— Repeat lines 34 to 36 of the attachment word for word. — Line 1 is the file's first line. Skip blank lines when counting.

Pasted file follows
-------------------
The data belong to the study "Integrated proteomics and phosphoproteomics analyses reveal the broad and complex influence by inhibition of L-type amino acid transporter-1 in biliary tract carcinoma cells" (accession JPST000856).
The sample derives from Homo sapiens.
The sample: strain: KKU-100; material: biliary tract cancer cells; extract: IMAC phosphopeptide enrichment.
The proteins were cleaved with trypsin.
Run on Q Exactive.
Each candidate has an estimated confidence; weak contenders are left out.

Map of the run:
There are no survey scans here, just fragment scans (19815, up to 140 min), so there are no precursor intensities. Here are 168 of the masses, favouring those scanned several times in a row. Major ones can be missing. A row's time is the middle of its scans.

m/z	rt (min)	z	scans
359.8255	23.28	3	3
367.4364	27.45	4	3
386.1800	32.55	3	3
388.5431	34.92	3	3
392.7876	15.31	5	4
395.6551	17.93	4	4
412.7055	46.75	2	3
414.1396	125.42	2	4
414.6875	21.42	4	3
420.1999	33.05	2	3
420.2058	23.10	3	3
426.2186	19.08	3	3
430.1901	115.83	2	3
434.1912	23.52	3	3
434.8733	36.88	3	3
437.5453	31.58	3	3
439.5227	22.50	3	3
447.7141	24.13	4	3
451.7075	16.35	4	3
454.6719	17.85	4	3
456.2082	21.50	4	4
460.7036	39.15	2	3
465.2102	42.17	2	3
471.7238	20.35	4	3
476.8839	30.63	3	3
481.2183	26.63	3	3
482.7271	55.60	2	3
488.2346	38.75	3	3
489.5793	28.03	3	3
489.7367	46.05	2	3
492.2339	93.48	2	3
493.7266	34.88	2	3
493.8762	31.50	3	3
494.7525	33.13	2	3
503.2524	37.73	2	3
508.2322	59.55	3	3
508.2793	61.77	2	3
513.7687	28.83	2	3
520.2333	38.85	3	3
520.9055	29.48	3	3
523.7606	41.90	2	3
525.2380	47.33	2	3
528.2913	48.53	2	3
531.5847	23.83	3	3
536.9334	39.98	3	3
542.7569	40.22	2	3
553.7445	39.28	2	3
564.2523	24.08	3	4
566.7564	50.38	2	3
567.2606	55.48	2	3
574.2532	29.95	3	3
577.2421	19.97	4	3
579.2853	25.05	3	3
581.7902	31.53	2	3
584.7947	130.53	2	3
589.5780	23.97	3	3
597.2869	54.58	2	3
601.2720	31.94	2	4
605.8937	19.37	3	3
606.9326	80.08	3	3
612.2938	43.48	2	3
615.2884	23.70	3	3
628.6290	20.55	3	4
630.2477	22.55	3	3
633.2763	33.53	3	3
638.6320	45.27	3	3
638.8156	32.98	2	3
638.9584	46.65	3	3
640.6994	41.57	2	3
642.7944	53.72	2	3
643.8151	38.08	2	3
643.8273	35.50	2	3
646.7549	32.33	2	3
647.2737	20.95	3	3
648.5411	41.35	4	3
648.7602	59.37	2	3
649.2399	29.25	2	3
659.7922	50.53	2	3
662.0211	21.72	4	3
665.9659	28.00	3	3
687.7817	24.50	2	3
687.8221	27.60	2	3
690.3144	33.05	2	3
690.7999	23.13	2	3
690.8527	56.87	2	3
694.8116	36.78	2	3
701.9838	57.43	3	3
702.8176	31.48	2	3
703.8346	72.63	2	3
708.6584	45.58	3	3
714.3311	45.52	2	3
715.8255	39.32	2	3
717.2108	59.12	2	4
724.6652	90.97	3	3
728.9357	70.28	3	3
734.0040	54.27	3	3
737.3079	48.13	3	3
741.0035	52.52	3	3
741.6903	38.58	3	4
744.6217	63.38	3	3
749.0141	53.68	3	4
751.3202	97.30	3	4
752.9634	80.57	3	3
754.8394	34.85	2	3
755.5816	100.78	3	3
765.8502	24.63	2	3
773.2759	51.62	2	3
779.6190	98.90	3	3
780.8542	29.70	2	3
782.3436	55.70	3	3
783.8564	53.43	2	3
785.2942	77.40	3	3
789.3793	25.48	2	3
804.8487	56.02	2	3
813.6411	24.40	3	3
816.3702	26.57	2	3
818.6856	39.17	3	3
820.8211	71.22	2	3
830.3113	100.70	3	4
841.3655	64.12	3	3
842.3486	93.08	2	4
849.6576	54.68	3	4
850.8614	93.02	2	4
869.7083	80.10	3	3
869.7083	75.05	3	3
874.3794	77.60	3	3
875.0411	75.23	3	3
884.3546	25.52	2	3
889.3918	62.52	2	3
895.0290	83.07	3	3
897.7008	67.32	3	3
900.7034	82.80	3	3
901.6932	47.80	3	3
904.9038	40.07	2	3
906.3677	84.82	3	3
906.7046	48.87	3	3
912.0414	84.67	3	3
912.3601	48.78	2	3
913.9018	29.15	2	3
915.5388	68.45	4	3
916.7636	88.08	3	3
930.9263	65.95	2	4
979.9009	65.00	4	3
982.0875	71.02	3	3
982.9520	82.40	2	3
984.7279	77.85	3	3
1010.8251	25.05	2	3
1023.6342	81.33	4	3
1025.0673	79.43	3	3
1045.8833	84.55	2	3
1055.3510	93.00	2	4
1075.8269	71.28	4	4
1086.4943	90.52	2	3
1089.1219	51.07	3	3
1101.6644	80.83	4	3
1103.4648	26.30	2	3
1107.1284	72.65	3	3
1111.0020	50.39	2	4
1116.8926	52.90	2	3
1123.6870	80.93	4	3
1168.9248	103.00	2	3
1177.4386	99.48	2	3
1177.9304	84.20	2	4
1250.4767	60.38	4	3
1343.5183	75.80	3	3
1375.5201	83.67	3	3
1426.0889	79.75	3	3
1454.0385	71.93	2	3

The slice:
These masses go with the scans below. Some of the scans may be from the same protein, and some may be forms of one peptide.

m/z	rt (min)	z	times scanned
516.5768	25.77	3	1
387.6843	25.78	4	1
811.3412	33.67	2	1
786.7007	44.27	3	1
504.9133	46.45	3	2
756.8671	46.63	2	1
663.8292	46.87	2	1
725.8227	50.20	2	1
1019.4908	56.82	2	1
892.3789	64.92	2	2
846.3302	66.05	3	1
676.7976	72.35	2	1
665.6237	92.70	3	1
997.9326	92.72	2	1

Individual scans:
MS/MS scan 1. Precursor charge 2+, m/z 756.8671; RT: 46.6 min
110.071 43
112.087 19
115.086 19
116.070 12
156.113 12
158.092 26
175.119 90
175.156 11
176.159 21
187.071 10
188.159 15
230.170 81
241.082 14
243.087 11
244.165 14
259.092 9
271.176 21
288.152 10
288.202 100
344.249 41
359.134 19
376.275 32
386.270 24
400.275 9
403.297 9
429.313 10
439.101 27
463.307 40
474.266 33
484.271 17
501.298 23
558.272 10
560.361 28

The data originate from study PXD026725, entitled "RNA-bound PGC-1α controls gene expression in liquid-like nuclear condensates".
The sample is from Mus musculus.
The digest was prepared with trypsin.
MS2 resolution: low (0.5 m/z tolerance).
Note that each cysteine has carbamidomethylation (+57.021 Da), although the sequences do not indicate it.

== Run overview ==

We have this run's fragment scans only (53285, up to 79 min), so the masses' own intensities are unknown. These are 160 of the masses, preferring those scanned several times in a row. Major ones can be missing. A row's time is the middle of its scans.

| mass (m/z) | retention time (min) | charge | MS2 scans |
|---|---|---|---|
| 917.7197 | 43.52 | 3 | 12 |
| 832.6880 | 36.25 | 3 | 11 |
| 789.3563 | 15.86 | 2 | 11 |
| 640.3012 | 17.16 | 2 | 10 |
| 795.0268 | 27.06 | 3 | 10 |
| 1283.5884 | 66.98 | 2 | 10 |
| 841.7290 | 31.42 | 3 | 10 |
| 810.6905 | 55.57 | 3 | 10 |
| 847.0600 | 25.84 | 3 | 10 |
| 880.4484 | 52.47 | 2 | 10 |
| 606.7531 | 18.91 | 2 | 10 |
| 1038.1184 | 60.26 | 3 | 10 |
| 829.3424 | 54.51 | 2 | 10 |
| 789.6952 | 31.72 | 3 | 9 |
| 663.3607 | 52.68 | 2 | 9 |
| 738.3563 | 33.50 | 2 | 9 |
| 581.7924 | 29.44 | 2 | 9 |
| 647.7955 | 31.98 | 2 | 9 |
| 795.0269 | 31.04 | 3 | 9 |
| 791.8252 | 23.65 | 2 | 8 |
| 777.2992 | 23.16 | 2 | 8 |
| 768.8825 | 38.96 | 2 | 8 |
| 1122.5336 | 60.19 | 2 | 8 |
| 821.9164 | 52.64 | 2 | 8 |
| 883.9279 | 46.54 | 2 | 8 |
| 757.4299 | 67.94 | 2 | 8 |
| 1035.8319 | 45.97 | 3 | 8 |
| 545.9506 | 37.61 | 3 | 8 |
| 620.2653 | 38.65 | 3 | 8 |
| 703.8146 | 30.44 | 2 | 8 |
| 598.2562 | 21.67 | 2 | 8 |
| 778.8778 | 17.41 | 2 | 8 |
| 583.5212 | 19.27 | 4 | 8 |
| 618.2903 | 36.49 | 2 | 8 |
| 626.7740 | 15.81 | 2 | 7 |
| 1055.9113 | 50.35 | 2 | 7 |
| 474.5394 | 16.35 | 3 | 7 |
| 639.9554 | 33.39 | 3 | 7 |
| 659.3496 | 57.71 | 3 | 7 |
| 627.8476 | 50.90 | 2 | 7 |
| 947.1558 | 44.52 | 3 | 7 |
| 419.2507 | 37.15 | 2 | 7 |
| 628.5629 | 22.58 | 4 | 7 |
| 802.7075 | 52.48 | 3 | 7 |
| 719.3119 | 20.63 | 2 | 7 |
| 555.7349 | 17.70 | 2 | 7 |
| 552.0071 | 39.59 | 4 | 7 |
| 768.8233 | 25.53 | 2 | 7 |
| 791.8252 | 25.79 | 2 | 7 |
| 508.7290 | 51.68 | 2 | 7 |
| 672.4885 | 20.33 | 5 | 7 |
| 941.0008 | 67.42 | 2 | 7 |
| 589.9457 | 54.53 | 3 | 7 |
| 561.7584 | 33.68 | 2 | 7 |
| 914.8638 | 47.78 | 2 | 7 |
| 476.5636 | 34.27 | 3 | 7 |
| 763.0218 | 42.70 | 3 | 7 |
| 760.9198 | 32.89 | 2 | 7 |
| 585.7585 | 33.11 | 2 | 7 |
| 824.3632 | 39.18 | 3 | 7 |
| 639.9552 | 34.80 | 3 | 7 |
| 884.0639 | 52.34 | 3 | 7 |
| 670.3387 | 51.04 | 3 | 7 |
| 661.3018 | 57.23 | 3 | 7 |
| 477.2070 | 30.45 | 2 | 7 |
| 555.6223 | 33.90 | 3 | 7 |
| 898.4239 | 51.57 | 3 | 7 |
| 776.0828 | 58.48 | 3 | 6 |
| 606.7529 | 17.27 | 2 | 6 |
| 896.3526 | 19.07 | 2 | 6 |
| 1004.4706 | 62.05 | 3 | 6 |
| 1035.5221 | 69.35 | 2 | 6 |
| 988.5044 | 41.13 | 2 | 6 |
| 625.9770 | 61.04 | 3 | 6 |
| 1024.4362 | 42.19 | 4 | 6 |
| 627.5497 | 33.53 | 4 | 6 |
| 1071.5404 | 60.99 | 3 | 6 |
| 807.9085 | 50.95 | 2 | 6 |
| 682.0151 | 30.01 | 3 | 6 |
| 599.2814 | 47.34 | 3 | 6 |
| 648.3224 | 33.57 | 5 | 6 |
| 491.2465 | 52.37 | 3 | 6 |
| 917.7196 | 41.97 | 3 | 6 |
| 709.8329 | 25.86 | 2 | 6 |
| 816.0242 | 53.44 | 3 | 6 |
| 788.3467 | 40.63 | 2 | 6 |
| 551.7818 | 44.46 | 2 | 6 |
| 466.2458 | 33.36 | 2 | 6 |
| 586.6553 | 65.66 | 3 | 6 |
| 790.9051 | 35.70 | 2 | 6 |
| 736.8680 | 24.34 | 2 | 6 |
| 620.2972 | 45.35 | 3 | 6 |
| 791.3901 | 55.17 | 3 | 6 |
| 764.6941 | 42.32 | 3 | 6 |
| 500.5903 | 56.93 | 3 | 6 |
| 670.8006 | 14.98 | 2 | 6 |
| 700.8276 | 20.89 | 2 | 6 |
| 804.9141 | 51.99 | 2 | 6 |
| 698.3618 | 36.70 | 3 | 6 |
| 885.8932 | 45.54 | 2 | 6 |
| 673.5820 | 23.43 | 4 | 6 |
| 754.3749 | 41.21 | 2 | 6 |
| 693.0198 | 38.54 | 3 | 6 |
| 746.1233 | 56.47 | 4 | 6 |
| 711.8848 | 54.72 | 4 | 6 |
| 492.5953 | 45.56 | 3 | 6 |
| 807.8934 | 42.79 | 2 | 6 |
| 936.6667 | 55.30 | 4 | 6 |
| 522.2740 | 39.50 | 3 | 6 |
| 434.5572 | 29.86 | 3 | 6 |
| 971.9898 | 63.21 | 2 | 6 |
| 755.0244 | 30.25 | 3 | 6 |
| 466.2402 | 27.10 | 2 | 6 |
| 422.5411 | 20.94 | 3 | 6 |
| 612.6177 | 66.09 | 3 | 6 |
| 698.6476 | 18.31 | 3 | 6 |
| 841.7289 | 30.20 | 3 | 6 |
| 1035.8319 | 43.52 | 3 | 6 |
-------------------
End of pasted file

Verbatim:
476.8839	30.63	3	3
481.2183	26.63	3	3
482.7271	55.60	2	3